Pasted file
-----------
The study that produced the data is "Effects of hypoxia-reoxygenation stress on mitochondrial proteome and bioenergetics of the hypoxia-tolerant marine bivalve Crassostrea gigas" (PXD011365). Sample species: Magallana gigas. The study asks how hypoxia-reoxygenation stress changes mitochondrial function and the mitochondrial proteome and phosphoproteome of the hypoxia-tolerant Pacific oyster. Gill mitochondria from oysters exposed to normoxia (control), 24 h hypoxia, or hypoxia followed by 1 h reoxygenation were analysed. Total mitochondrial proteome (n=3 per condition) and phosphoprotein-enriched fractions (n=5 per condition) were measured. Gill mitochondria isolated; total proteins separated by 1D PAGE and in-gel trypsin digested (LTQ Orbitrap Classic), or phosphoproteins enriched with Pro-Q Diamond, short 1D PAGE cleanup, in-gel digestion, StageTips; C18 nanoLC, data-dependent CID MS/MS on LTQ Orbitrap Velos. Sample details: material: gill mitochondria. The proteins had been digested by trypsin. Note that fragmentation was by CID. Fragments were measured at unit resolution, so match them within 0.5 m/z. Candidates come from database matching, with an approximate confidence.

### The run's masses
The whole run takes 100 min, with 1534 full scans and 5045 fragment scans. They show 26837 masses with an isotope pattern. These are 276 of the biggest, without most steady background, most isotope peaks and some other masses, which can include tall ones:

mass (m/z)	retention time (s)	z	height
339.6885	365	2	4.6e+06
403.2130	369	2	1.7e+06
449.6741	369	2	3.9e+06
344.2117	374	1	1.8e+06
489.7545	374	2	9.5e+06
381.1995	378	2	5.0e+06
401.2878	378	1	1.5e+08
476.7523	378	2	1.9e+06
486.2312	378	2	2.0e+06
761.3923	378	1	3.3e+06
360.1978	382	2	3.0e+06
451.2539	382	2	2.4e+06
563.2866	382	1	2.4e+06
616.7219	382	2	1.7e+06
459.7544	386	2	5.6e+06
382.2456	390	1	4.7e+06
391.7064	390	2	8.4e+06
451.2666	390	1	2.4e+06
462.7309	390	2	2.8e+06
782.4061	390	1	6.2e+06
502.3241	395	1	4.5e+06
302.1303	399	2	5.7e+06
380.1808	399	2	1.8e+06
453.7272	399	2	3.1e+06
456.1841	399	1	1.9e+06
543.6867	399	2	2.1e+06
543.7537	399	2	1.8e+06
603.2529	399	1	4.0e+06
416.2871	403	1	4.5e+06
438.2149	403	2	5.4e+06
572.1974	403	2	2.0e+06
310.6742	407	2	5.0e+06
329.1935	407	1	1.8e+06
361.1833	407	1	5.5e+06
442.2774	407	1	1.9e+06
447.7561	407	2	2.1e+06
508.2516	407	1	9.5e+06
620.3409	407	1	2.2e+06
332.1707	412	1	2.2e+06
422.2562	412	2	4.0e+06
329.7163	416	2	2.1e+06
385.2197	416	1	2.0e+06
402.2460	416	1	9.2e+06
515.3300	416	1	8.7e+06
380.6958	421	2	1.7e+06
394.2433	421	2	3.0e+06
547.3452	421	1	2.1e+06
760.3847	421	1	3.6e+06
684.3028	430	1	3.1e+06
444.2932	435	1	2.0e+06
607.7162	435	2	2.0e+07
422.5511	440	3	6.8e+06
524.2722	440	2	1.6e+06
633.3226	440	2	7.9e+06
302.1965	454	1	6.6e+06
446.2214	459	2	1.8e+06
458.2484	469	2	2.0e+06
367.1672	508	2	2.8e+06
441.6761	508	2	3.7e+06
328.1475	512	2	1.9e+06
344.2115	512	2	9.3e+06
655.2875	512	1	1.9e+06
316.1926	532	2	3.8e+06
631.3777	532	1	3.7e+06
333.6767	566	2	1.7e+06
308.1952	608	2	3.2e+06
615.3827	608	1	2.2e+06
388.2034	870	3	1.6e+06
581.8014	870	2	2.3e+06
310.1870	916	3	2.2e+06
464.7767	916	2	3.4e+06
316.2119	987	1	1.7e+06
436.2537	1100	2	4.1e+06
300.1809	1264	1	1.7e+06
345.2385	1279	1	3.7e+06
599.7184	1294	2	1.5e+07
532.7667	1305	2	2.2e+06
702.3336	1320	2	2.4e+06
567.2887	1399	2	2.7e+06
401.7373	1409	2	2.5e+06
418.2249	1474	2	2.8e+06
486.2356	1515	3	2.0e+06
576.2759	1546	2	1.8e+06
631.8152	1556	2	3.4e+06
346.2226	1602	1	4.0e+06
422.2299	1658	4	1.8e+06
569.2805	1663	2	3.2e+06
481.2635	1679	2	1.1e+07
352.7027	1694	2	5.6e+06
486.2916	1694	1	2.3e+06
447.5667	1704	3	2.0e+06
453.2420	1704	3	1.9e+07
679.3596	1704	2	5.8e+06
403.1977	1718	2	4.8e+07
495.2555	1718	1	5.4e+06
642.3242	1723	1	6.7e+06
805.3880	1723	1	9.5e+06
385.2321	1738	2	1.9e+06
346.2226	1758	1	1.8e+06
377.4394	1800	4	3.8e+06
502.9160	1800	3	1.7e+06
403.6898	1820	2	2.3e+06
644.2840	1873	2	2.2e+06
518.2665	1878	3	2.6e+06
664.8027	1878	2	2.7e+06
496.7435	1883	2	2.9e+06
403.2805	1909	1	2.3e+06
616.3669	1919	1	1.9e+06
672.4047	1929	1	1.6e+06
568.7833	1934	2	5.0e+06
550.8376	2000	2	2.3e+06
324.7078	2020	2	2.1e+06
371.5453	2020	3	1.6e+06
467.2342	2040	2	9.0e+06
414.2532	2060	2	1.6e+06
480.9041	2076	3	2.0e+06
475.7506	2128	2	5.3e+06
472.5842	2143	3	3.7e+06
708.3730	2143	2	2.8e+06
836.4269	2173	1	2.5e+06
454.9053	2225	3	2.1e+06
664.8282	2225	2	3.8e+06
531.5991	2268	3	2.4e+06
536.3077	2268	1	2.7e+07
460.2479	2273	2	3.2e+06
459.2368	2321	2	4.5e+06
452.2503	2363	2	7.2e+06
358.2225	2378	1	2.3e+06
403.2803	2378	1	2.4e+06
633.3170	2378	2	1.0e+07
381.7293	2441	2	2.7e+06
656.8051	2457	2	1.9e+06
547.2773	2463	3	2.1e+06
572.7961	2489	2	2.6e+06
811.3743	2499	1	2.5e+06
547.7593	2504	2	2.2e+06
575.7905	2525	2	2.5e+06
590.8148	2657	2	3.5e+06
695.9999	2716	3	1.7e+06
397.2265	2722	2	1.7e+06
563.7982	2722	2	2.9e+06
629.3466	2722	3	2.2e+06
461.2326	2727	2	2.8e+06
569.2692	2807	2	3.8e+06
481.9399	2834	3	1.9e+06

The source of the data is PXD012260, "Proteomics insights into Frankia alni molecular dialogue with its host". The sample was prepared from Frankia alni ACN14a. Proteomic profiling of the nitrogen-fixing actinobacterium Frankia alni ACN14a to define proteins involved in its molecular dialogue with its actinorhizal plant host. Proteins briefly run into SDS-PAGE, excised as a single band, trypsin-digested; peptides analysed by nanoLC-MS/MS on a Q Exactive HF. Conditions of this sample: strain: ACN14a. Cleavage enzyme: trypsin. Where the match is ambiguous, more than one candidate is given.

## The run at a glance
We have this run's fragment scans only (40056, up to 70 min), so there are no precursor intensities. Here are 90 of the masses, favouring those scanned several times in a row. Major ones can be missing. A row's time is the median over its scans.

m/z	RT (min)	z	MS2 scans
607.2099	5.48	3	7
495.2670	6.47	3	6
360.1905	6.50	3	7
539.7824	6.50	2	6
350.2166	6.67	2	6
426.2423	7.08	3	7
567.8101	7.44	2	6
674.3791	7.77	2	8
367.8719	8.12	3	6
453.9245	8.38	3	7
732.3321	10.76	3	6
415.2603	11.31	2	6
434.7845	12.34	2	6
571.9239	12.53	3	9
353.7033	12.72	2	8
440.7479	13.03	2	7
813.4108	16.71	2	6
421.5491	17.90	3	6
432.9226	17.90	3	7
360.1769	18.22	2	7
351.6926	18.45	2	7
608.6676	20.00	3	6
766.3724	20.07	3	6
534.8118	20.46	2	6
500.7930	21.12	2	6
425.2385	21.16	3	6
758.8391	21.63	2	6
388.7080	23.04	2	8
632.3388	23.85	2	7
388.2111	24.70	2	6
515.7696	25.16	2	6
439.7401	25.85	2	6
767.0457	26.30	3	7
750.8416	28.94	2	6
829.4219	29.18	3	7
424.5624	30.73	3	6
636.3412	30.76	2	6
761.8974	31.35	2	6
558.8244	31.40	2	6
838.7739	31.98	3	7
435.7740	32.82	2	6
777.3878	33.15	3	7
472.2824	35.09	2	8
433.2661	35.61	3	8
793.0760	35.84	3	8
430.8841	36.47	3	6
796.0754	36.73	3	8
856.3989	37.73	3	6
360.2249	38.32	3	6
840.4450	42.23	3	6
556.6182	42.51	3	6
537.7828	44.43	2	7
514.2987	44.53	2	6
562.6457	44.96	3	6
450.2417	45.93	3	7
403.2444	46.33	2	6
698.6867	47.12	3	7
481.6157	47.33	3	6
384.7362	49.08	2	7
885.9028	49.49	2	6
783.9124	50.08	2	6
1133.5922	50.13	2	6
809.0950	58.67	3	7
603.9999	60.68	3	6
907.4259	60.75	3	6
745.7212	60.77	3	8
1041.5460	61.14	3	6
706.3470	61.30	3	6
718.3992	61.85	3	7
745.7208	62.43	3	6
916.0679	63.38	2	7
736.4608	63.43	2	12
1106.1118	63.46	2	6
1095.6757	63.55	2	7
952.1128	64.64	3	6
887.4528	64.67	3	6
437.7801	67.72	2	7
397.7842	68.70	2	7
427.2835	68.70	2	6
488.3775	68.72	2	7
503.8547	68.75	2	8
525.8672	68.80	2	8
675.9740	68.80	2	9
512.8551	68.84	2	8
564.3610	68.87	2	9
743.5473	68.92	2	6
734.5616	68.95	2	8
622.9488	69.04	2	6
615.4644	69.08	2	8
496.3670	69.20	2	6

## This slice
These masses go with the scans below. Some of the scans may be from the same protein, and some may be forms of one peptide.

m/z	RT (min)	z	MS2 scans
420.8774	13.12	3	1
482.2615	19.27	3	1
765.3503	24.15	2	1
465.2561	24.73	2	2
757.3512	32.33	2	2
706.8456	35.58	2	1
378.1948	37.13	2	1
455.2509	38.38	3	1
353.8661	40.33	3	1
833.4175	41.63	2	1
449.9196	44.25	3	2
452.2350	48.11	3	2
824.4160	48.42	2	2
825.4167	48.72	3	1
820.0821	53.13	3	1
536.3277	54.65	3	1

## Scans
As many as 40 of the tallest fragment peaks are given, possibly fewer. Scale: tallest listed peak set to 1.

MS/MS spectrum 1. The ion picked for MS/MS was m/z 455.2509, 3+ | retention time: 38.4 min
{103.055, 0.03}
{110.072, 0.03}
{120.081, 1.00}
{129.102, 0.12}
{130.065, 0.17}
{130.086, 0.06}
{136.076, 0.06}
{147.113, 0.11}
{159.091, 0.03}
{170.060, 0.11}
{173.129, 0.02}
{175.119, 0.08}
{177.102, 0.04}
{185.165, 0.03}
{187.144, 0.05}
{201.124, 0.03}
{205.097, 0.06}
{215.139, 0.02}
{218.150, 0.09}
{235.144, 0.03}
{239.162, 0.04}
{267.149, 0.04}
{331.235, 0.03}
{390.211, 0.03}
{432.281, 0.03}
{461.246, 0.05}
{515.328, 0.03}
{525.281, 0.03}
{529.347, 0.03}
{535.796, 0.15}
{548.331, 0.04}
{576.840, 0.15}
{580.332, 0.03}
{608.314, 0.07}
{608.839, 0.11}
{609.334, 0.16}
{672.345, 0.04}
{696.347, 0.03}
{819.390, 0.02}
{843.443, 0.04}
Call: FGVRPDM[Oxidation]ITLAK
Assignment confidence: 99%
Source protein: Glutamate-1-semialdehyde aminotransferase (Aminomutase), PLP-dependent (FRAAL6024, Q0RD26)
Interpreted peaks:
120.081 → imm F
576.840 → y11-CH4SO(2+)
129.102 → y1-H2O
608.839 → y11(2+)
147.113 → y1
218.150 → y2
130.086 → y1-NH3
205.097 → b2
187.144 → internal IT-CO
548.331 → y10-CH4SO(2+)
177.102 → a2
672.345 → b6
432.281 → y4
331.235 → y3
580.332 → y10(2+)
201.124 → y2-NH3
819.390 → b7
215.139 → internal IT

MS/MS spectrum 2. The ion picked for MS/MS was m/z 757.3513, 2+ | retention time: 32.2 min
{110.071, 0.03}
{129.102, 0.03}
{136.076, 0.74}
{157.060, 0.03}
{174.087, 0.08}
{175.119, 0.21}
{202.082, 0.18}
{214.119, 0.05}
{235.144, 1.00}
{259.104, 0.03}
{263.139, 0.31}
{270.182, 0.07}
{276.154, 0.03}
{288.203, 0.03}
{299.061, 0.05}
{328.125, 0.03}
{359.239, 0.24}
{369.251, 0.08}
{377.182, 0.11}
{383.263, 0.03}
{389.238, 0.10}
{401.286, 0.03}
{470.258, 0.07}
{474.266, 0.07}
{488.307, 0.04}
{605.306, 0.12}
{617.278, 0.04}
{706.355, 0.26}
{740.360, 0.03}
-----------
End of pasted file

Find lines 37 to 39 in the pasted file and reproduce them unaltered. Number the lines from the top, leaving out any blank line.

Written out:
329.1935	407	1	1.8e+06
361.1833	407	1	5.5e+06
442.2774	407	1	1.9e+06